25 November is White Ribbon Day, also known as International Day for the Eradication of Violence Against Women.
The murders of Sarah Everard and Sabina Nessa last year sparked outrage across the country with many protests and campaigns to end violence against women taking place as a result. These cases of women being murdered by strangers tend to make the news and we are told to find comfort in the fact that these circumstances are very rare. And this is true, in face the majority of women who are murdered are killed by people they know, and most commonly by a partner or ex-partner.
Figures recently published by the Scottish Police Authority’s Quarterly Policing Performance Report indicate that in the year to date there have been 15,473 domestic abuse incidents recorded. Whilst this is a 2% decrease in the 5 year mean, it is still a significant number of domestic abuse incidents happening in Scotland. It is therefore essential to understand what constitutes domestic abuse, when and how to seek help.
What is domestic abuse?
Domestic abuse includes a multitude of behaviours which take place within the context of a relationship. The relationship will be between partners (spouses, civil partners, cohabitants or otherwise) or ex-partners.
The Domestic Abuse (Protection) (Scotland) Act 2021 came into force on 5 May 2021 and defines abusive behaviour as behaviour that is violent, threatening or intimidating and has the effect of: making the victim subordinate to or dependant on the abuser; isolating the victim from friends, relatives of other sources of support; controlling, regulating or monitoring the victim’s day-to-day activities; frightening, humiliating, degrading or punishing the victim. Such behaviour can include physical, verbal, sexual, psychological or financial conduct.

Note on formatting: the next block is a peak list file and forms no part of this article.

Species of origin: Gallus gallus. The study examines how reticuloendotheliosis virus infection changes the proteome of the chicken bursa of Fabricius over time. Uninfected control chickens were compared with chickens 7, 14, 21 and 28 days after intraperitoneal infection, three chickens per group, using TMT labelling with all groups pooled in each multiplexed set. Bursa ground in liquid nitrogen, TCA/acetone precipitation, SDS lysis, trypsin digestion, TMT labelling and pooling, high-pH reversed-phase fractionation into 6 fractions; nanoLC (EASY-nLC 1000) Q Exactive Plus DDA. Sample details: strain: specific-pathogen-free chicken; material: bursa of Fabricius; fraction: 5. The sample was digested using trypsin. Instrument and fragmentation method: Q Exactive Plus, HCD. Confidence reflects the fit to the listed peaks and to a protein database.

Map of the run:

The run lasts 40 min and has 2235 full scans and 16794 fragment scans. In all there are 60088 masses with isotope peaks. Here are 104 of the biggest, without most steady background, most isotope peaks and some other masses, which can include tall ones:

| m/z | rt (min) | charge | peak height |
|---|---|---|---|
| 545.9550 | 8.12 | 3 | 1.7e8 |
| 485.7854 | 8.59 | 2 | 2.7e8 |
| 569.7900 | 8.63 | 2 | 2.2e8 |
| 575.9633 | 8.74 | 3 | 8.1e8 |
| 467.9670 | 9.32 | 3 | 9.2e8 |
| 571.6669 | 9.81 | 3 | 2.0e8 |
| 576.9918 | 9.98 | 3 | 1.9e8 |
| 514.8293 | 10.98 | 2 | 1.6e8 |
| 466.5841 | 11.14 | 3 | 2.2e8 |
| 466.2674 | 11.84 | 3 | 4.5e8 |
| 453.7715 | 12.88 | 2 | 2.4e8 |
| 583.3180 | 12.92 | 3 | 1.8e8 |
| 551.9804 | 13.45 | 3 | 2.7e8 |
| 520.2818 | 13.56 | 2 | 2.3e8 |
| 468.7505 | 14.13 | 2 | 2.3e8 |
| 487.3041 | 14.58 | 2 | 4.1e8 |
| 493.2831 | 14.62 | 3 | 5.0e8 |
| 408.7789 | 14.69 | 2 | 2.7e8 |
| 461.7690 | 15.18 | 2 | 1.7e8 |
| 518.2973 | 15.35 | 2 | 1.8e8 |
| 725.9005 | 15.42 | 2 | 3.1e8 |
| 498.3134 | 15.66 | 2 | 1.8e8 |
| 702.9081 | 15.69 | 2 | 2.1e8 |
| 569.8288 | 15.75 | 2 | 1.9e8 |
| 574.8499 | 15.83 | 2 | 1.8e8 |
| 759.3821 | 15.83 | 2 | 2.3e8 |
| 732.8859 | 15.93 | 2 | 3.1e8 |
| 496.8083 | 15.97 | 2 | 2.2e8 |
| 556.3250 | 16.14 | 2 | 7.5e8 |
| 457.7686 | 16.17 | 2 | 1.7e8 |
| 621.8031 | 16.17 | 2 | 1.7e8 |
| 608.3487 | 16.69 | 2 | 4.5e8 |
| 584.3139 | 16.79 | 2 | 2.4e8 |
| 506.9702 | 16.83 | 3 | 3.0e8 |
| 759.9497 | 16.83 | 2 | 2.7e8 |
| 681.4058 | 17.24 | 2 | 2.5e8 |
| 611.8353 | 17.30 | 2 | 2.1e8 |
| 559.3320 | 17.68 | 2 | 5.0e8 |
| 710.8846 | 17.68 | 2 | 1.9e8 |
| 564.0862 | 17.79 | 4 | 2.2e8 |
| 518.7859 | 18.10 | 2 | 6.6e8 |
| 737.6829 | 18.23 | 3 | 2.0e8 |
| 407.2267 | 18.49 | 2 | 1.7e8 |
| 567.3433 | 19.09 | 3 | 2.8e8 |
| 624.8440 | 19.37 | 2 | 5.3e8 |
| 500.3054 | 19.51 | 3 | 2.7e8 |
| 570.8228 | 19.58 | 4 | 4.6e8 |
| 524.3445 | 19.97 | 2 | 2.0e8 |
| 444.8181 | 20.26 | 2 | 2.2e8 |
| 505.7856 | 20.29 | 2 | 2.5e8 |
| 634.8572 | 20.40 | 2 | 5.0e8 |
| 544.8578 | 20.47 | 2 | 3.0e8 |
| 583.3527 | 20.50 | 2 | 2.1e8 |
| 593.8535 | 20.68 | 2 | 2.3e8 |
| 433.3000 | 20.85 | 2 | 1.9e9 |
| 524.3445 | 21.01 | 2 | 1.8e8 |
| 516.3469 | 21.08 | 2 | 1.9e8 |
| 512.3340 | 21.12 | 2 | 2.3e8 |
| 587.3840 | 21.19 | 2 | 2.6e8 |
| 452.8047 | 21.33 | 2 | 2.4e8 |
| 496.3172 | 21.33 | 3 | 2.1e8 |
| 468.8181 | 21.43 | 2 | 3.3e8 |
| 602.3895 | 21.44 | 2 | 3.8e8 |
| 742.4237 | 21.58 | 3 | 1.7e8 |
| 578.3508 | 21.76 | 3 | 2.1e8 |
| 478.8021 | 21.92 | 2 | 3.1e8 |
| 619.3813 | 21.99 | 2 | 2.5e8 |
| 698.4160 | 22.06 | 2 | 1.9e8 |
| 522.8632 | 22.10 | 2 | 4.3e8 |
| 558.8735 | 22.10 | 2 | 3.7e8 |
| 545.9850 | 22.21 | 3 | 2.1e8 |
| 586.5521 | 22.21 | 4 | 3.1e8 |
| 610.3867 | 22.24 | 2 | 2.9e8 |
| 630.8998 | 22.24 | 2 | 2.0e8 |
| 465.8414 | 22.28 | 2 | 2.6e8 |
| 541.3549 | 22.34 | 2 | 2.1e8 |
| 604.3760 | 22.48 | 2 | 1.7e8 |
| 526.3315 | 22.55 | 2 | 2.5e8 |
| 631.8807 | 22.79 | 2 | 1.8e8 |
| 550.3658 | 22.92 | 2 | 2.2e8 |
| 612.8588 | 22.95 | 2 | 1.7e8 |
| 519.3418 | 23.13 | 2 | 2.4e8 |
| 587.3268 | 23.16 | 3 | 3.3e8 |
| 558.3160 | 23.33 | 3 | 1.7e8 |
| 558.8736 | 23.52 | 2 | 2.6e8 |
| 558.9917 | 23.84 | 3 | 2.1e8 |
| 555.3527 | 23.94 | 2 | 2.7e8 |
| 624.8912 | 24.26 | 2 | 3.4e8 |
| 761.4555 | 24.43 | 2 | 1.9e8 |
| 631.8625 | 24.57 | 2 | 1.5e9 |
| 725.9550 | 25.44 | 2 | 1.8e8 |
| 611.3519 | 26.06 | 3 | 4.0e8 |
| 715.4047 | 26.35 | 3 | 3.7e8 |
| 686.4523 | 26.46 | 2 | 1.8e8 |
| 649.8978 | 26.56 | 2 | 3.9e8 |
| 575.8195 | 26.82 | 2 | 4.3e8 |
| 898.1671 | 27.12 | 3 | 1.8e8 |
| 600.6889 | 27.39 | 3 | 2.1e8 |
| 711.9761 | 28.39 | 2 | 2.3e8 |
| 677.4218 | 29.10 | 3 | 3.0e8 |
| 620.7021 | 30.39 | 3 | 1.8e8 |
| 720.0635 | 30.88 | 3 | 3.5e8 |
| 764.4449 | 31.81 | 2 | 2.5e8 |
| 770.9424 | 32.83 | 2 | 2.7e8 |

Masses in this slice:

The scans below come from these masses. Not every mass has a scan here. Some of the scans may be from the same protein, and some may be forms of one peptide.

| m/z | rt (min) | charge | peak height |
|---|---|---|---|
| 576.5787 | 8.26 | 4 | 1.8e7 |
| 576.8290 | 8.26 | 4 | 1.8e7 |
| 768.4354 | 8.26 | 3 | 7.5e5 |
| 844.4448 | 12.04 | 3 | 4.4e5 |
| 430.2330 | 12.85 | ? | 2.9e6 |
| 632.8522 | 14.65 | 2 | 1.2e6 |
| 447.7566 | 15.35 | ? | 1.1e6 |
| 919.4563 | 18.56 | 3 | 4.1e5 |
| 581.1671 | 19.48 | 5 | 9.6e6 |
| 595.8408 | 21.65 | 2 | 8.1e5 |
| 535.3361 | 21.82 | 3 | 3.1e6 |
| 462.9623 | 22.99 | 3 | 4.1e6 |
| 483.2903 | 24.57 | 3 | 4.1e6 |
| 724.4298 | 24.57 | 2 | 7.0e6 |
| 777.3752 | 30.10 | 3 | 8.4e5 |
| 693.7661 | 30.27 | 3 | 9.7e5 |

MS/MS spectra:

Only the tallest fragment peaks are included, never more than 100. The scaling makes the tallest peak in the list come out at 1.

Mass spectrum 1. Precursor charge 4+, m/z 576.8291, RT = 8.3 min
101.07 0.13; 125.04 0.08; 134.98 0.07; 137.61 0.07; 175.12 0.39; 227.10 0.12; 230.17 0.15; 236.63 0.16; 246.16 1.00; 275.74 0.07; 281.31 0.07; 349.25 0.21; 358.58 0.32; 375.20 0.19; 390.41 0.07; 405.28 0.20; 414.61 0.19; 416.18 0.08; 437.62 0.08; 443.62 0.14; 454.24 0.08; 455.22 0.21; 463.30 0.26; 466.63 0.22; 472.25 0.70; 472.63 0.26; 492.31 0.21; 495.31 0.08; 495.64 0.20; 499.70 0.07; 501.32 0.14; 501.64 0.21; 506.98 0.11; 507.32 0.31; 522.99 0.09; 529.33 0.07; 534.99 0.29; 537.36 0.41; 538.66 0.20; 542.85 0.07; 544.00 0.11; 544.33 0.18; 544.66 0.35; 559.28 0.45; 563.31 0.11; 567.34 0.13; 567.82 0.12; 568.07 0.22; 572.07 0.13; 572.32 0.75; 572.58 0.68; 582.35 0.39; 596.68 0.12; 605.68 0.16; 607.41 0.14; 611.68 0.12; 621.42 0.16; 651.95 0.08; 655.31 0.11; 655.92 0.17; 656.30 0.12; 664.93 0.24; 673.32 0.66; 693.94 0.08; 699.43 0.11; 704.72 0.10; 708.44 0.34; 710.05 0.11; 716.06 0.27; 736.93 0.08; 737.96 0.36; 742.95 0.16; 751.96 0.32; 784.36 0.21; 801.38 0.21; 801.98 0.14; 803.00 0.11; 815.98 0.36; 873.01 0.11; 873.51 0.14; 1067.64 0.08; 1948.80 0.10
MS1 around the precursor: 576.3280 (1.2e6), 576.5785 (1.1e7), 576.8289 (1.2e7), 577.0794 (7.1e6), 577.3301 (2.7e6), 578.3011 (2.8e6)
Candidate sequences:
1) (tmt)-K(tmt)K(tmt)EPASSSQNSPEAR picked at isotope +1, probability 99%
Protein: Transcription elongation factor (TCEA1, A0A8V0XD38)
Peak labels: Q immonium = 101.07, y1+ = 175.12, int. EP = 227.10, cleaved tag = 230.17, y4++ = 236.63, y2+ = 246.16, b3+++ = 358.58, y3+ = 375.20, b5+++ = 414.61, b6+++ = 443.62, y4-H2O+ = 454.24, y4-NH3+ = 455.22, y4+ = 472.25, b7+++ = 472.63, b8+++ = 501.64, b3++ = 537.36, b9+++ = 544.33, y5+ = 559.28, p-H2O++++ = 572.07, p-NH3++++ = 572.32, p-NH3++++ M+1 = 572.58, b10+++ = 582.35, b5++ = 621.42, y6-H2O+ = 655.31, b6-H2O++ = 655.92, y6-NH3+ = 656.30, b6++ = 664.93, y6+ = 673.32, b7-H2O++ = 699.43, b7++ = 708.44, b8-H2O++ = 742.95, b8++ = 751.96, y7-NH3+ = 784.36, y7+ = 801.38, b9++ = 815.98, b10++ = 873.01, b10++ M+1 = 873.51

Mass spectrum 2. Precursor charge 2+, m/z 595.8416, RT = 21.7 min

When to seek help
We recognise that it is difficult to speak out against domestic abuse and victims may feel vulnerable or fearful about the consequences of speaking out, however, it is important to ask for help if you think you are experiencing domestic abuse.
At Thorntons we can advise you on the options available to you to protect against abusive behaviour. Depending on your circumstances, options can include:-
- Interdict: an order preventing someone using threatening or abusive behaviour towards another person
- Exclusion orders: an order removing a person’s rights to occupy a property
- Non-harassment Orders: an order stopping a person from harassing another
The Domestic Abuse (Protection) (Scotland) Act 2021 also introduced new provisions to improve the protection of victims of abusive behaviour by a partner or ex-partner. If the matter is reported to the police, a senior constable may issue a Domestic Abuse Protection Notice (DAPN) which places certain requirements or prohibitions on a person where they have behaved in an abusive manner towards their partner or ex-partner. This may include prohibiting from entering the victim’s residence or approaching or contacting the victim and/or any of the victim’s children. The Chief Constable may also make an application for a Domestic Abuse Protection Order (DAPO). This is a court order which places certain requirements or prohibitions on an abuser in order to protect the victim from further abuse. A DAPO can last for up to two months. A Sheriff may also grant an Interim DAPO, which can last for maximum of three weeks.
In certain circumstances, it may also be possible to notify a victim’s landlord and ask for the abusive partner’s tenancy to be terminated.
As well as these options, we may also offer you practical advice and suggest other specialist agencies who may be able to help with advice and support. Organisations to contact for practical support might include:
- Women’s Aid offer advice and services including providing refuge where someone is seeking a safe place to stay because of their partner’s behaviour. www.womensaid.org.uk
- Abused Men In Scotland (AMIS) provide similar support services to men who have been the victims of domestic abuse. abusedmeninscotland.org
- Scotland’s Domestic Abuse and Forced Marriage Helpline which offers a 24/7 helpline service. sdafmh.org.uk 0800 027 1234
If there is an immediate and urgent risk we may also recommend that you contact the police on 999. If it is not safe to speak you should press 55. This alerts the operator that it is a domestic abuse call and the police will respond.
If you or someone you know is experiencing domestic abuse and you would like to discuss your individual circumstances, please contact a member of our specialist family law team on 03330 430150.